To help gain the support and a real commitment from managers, they must have a good idea what the CSMS will look like. To do that, it's important not to wait to begin the process of designing the structure of an effective CSMS. We think the following process to design, develop, and deploy the CSMS can be very effective and we'll be discussing the three phases throughout the rest of the course.
The purpose of this first phase is to paint the "big picture" that helps guide everyone in developing and deploying the elements of the CSMS.During this first phase in the process, gather a team of managers, supervisors, and employees who volunteer to discuss and draft the following five components within the CSMS:
From the very start it's important to have the vision to understand who you are and a sense of mission about what you do as a corporate entity, and to do that, you'll need to create a vision and mission statement. So let's take a look at these two concepts.
To help establish a sound foundation for the CSMS, it's important that we have the vision necessary to create a strong sense of mission. A very important principle that everyone should understand at all levels of the company is that...
"we do what we do because of who we think we are."
If we believe our company is the best, we will act like it is the best. If we think the company values safety, we will act in ways that reflect that belief.
With that in mind, it's important to develop a vision statement that tells everyone in the company who the company is.
Take a look at a few sample vision statements below:
The mission statement, on the other hand, is action-oriented, telling the world what the company does and why it exists, by stating its intended purpose. The mission statement lets everyone know what the company's product or service is; who its customers are; what its service territory is.
Let's take a look at some examples:
Now that your company has a vision and mission statements that support the CSMS. The next step is to develop some broad goals and specific operational objectives that support the vision and mission, and therefore, the CSMS.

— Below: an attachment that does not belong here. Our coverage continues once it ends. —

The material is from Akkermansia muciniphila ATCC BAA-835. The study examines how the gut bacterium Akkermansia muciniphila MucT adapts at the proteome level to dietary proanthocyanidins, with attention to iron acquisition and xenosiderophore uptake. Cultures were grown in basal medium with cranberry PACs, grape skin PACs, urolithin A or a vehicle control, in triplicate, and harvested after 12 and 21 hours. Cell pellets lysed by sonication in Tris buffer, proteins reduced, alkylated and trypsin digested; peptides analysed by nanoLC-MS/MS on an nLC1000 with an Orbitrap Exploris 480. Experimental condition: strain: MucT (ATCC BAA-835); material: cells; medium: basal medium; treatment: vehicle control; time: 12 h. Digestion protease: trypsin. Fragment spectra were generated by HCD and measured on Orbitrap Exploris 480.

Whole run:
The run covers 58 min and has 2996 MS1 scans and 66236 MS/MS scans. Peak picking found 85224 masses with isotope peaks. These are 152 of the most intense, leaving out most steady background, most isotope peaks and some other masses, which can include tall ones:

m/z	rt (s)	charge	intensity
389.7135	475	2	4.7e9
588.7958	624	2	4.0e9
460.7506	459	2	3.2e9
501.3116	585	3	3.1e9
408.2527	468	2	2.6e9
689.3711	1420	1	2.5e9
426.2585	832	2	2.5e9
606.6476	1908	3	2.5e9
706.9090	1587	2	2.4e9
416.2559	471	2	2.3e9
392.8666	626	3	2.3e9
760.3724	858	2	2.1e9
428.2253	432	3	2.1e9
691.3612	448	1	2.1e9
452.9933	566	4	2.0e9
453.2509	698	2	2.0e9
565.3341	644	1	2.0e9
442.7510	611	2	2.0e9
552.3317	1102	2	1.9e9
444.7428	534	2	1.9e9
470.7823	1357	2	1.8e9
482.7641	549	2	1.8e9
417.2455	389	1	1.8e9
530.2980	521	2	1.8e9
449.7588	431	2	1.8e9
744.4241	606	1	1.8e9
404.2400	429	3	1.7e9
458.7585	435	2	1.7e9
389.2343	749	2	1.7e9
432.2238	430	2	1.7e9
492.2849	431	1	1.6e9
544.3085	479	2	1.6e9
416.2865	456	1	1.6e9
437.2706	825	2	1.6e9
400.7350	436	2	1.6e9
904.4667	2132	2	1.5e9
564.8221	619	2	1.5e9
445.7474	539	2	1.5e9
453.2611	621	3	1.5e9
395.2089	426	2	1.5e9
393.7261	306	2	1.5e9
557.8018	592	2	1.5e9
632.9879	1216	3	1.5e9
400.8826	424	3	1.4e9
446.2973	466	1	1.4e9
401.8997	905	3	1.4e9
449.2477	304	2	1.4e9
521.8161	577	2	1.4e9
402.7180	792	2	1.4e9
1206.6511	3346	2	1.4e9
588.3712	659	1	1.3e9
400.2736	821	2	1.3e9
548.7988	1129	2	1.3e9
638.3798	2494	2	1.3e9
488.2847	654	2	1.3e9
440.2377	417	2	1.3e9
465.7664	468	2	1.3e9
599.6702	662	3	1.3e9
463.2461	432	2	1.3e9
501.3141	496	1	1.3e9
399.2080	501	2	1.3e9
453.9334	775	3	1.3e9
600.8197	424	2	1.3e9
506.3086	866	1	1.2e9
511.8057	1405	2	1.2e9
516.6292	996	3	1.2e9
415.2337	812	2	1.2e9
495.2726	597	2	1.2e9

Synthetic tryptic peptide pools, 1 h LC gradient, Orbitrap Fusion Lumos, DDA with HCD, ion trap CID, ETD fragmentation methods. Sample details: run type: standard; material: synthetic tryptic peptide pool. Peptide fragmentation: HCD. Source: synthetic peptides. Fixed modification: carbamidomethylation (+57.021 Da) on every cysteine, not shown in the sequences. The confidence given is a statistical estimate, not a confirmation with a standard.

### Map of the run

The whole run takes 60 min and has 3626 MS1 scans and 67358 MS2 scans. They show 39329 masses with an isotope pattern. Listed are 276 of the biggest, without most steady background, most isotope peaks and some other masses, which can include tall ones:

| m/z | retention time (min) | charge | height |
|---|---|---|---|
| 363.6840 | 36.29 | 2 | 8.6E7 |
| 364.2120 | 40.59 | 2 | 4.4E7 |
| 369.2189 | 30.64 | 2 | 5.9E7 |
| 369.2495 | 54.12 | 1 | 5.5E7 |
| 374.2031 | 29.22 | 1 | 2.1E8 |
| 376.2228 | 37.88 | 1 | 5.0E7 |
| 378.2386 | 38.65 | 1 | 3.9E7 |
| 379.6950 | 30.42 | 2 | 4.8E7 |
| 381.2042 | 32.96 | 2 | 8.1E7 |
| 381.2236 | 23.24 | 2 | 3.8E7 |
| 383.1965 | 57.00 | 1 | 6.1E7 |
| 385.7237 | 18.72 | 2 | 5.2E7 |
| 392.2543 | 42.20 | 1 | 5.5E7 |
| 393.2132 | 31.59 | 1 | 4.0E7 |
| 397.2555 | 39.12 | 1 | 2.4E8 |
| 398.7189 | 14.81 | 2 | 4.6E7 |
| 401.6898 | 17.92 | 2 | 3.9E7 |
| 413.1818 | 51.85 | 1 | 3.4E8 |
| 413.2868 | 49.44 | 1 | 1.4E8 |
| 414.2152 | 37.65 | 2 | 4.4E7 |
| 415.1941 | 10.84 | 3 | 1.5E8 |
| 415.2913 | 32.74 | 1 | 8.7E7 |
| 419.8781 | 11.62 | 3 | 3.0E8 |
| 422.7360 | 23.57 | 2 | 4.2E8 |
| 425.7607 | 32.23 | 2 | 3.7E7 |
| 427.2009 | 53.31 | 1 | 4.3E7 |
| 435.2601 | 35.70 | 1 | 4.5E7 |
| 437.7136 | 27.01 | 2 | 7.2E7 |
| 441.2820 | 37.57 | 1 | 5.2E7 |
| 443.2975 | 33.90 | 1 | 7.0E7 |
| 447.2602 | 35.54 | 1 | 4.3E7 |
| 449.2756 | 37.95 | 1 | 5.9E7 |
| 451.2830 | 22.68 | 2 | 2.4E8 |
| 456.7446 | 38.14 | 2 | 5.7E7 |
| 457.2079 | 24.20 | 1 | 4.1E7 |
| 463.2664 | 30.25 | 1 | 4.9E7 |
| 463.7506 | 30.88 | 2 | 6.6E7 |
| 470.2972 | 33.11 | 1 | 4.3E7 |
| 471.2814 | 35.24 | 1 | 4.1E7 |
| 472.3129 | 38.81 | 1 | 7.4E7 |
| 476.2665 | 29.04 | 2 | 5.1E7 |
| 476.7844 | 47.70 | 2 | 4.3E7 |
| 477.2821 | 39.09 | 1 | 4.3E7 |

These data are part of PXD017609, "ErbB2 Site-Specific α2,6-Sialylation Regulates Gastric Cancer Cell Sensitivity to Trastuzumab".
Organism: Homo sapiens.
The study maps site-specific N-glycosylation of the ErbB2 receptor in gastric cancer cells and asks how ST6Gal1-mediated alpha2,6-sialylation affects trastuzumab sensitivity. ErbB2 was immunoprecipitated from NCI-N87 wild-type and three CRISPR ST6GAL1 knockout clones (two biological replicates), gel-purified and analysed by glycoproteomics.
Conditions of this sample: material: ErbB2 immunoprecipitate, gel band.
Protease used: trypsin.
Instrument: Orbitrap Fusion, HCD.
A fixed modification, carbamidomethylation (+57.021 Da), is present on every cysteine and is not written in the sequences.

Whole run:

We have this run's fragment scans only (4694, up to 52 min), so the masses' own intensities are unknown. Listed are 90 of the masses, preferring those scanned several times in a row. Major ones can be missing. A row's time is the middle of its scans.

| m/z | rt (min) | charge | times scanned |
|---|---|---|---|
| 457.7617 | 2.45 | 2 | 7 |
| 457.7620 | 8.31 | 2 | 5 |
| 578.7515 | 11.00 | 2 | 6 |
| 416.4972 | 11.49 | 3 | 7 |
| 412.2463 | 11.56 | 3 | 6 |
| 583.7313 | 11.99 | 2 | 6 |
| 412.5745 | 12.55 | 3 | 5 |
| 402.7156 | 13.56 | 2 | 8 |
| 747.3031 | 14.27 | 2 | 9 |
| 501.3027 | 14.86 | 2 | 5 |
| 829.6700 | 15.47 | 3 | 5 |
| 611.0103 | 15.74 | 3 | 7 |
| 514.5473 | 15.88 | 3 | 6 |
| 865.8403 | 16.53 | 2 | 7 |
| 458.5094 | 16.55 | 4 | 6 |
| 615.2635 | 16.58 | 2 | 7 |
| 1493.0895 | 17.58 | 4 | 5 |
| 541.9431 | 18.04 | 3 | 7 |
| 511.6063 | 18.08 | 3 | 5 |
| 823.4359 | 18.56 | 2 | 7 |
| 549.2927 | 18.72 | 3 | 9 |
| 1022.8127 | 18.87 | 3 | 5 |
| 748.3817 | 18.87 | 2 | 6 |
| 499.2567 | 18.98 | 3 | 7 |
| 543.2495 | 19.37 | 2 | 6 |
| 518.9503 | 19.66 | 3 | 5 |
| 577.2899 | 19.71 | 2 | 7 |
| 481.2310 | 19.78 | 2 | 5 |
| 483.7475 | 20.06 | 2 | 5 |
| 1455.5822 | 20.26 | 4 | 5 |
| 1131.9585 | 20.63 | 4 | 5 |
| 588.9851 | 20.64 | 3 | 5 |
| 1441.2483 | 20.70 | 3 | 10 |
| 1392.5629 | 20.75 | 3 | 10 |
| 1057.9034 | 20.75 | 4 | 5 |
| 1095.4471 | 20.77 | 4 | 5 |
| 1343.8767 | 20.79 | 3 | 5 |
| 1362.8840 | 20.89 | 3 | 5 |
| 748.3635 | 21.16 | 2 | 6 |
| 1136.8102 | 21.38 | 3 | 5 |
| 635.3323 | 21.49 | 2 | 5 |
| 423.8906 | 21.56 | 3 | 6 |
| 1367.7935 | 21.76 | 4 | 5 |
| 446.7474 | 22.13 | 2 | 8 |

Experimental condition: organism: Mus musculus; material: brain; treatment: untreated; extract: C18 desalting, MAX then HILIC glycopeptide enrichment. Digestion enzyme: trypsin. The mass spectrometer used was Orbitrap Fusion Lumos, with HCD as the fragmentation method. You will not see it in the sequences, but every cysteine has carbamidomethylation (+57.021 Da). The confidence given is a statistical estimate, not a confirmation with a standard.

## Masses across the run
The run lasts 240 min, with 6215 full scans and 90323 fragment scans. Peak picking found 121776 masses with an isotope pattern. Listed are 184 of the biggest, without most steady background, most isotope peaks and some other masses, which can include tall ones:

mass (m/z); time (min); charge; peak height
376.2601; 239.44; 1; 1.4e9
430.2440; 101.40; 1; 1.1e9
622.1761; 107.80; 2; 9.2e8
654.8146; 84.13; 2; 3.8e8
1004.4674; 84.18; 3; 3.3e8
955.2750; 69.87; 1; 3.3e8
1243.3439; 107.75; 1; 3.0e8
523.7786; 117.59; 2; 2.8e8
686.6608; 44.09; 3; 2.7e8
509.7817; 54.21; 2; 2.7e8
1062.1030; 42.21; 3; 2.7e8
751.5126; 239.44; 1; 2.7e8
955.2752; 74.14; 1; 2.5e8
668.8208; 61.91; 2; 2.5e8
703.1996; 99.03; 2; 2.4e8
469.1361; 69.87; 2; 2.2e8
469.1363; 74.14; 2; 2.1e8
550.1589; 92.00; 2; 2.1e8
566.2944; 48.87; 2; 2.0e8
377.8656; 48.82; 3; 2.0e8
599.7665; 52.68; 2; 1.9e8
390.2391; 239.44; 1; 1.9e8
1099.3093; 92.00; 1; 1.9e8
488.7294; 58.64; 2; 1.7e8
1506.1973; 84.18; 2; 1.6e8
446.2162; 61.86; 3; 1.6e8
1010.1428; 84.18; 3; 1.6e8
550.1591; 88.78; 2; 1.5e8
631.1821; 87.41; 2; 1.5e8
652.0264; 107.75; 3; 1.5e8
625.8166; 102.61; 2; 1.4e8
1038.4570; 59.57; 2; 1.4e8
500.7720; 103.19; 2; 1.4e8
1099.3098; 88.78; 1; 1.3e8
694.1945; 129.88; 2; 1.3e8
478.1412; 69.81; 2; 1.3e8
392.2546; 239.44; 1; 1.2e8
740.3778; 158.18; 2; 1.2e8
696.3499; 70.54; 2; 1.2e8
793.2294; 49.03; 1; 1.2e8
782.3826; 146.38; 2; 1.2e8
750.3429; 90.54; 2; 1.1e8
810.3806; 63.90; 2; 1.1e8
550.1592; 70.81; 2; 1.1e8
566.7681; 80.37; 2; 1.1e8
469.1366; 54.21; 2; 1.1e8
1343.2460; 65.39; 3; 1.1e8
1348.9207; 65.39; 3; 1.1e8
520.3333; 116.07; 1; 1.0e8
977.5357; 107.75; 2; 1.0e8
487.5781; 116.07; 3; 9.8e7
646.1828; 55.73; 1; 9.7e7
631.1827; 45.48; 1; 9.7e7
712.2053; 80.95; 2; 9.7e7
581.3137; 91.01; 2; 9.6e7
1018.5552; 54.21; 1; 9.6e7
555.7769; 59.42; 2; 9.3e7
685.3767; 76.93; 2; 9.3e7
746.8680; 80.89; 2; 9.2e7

Goals are easy to write. That's because they're nothing more than mere wishes. For instance, a safety goal might be to:
On the other hand, objectives are structured statements that provide much more detail. Objectives should structured so that they're SMART: Specific, Measurable, Action-oriented, Relevant, and Timely.
Action-oriented objectives are also called operational objectives because they describe specific job-related actions that can be measured. The results should be achievable and relevant, or important, to the company. And finally, the objective should set a time limit.
However, operational objectives take a little more thought.
Objectives should have the following elements present:
For example, operational safety objectives might be written like this:
Now that you have developed some broad goals and objectives for your CSMS, the next step is to think about and draft general management-level roles and responsibilities that will be assigned to your managers, site superintendents, foremen and supervisors.
A person’s role and associated responsibilities have the same kind of relationship as the company’s vision and mission statement. Remember, the vision statement tells everyone who we are, and the mission statement let’s everyone know what we do.
A person’s "role" may be thought of as the part (or assigned position) played by a person in a particular business environment. The person’s behavior and actions at work is influenced by his own, and other employees’ expectations of what are appropriate for the role being played.
Some examples of business roles are:
We think you can see that each of these "roles" has a certain set of expectations tied to them. And, since every company’s corporate culture varies, expectations for these same roles might be quite different.
For instance, in one company, the safety director might perform the role of a "cop" enforcing safety with an iron fist, while in another company; he or she might more appropriately be expected to perform the role of "consultant," helping line managers with their safety responsibilities.
Management safety responsibilities are assigned to line and staff positions within the company. Responsibilities include organizing, coordinating, and administering programs as appropriate.
Here are some examples of typical management and supervisor safety responsibilities:
Finally, in the design phase you'll need to determine which specific safety programs will be a part of the CSMS. Every CSMS is composed of various programs that are actually quite similar in structure to the corporate SMS but they have a very narrow focus and are determined primarily by the type of construction performed by the company. Each program can also be created using the 3D process.
Below are just a few of the programs usually included in the CSMS:
We’ll discuss more about plans, policies, programs, processes, procedures and practices (the 6-P’s) in upcoming modules.
Before beginning this quiz, we highly recommend you review the module material. This quiz is designed to allow you to self-check your comprehension of the module content, but only focuses on key concepts and ideas.
Read each question carefully. Select the best answer, even if more than one answer seems possible. When done, click on the "Get Quiz Answers" button. If you do not answer all the questions, you will receive an error message.